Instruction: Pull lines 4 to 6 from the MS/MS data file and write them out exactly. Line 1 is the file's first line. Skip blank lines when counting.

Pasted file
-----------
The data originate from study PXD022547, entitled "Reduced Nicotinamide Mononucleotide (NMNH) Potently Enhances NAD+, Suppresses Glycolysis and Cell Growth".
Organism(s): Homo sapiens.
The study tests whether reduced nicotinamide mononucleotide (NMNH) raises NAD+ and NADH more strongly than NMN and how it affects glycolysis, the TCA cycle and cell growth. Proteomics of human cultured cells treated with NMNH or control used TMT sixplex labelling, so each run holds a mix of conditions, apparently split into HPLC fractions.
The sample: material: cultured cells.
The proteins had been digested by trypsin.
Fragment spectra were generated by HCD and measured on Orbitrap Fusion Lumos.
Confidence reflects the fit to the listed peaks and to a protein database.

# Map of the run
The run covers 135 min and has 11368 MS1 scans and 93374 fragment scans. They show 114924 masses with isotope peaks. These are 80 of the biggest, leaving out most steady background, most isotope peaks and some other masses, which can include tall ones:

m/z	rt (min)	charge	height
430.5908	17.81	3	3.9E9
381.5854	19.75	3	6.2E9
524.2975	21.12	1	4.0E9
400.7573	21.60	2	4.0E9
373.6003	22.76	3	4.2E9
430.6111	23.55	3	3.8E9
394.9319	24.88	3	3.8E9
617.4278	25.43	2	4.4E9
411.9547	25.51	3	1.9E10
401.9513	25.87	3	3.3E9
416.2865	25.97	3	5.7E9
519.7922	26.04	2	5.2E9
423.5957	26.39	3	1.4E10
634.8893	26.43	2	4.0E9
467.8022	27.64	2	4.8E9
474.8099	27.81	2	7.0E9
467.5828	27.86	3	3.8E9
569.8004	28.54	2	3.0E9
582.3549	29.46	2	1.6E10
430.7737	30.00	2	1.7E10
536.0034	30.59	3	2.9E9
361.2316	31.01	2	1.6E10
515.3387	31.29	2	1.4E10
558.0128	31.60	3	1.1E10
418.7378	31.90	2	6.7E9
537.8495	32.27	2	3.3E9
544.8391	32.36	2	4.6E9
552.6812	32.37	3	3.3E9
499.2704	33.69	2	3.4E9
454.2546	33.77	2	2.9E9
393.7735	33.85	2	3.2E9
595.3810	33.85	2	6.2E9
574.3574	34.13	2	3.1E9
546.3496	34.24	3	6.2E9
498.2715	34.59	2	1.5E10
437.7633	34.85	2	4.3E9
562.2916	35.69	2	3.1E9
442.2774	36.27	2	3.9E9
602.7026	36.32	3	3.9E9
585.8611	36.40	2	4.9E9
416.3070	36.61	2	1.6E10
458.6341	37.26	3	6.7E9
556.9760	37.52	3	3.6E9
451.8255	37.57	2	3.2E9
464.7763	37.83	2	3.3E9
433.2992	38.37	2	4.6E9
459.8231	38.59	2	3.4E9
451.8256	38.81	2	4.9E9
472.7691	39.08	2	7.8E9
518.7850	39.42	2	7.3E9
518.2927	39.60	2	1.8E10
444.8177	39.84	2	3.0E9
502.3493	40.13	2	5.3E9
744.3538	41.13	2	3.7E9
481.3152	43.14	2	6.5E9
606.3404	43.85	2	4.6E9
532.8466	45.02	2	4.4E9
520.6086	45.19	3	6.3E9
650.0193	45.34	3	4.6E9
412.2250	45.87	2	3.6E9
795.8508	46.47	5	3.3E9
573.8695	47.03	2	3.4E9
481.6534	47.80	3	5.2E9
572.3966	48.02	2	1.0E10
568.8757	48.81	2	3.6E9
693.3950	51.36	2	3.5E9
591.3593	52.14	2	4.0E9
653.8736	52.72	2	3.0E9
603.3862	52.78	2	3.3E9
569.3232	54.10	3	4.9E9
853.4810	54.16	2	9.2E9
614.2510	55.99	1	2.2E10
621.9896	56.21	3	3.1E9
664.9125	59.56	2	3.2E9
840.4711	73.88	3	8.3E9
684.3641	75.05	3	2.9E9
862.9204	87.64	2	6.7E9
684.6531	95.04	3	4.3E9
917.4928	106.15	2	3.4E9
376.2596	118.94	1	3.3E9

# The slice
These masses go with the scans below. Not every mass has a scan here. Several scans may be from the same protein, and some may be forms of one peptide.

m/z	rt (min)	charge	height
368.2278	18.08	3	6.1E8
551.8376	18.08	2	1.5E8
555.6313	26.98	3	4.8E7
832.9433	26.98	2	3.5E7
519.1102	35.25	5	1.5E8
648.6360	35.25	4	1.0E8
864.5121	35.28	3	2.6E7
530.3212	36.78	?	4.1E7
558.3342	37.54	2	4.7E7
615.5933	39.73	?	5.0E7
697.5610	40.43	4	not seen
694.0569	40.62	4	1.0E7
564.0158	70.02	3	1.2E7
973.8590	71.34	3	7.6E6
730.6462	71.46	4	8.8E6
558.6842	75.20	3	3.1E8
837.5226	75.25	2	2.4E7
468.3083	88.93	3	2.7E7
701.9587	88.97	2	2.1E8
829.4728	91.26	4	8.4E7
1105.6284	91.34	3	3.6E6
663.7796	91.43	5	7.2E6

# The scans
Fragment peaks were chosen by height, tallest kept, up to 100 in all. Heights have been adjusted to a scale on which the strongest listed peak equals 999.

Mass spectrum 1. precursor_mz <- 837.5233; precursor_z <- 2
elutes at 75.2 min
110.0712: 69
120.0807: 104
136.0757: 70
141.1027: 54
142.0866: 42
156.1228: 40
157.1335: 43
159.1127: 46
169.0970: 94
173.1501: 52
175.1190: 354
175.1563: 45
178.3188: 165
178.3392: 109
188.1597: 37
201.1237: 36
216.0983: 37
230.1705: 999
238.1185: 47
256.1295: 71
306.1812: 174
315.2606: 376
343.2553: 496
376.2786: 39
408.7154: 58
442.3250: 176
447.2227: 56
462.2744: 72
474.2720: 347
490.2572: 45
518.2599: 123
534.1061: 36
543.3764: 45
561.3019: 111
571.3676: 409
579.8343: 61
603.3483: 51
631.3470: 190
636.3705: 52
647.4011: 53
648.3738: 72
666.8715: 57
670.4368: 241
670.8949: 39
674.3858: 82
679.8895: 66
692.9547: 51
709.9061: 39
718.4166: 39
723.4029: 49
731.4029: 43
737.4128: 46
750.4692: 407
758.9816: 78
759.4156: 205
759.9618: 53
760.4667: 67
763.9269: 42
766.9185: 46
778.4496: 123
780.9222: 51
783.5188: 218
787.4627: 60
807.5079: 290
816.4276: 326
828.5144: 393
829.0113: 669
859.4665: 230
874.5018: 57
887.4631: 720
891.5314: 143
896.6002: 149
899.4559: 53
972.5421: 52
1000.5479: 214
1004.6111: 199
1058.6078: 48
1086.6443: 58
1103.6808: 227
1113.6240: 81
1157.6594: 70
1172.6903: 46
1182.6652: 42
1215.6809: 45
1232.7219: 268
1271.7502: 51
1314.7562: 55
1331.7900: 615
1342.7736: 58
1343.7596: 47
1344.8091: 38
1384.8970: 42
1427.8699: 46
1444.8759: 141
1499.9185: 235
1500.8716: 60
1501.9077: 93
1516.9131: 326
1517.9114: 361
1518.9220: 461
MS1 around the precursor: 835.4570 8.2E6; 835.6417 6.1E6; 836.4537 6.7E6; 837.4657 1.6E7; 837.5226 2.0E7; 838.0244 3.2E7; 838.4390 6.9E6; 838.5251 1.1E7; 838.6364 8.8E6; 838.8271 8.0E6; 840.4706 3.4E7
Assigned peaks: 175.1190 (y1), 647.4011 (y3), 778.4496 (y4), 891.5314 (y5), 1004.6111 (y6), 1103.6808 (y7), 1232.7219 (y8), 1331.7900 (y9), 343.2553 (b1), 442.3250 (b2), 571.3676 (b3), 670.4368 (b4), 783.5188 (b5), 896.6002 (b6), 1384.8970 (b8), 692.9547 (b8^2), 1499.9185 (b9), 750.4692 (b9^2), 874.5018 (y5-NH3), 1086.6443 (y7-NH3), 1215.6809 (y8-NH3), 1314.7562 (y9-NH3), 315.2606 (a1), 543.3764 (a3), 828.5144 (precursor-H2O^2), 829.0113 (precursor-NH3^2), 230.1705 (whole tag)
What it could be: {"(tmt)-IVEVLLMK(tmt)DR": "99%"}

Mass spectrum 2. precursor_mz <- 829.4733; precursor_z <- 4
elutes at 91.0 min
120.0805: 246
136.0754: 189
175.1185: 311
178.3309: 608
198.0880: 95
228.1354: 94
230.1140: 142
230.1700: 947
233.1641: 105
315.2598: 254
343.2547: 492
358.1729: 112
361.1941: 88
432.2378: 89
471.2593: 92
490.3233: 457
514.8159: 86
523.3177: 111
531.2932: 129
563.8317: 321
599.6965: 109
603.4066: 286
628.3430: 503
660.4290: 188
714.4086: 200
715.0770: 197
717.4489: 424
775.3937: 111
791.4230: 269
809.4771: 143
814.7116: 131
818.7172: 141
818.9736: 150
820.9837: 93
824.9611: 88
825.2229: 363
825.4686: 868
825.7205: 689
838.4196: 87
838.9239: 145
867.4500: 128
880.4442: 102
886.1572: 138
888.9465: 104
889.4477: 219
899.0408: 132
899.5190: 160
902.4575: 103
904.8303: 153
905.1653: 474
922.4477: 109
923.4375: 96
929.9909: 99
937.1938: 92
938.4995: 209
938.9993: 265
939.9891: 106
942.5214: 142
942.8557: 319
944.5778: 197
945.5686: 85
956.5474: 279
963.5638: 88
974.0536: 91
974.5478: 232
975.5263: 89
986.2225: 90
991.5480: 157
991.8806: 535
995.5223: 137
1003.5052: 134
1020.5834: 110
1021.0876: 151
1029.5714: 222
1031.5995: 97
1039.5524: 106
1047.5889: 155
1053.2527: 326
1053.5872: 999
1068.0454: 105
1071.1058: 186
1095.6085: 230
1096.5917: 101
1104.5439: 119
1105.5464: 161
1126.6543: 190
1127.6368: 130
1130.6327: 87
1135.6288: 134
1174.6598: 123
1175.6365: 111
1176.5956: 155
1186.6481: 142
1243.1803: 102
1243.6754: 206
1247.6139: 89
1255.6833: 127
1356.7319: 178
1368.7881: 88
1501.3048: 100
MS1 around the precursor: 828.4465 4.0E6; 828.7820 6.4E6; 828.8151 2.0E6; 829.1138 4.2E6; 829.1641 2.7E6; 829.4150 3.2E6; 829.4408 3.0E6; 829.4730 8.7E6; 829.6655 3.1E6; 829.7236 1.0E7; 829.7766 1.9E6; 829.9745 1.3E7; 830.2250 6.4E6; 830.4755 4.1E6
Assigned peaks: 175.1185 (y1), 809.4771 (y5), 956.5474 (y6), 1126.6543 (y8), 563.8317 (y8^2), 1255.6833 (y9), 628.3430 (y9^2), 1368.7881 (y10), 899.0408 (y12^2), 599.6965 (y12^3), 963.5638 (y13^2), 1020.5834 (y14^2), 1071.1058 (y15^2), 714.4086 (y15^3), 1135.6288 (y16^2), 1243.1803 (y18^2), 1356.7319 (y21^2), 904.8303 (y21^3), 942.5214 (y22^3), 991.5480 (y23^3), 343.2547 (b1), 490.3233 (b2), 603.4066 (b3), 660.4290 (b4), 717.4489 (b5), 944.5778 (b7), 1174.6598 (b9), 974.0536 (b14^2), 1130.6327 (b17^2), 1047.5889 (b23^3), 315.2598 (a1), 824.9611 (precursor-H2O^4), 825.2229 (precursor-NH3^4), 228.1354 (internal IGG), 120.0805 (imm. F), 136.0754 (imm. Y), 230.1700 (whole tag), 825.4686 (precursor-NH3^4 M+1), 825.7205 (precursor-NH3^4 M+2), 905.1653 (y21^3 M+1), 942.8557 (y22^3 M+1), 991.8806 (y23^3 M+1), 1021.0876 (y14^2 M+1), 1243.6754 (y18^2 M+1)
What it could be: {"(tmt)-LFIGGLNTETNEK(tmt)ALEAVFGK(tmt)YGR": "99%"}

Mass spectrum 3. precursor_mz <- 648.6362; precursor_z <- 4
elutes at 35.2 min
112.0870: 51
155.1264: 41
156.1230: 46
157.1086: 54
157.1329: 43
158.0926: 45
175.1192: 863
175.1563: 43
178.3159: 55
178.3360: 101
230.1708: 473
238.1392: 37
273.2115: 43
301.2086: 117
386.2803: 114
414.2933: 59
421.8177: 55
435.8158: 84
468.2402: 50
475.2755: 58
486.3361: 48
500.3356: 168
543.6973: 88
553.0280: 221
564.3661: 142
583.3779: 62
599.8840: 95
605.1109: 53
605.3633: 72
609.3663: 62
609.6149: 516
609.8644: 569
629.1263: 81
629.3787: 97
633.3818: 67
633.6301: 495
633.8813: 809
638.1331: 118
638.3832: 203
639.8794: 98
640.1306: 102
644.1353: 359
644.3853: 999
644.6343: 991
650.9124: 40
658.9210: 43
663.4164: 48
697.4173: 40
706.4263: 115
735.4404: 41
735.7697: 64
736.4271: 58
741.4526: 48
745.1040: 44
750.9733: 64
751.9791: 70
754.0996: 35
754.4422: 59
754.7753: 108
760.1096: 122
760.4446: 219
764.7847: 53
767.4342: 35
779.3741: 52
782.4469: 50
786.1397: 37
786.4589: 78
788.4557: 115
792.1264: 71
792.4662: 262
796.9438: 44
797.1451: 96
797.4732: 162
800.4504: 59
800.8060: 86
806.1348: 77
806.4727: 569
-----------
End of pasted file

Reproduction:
The sample: material: cultured cells.
The proteins had been digested by trypsin.
Fragment spectra were generated by HCD and measured on Orbitrap Fusion Lumos.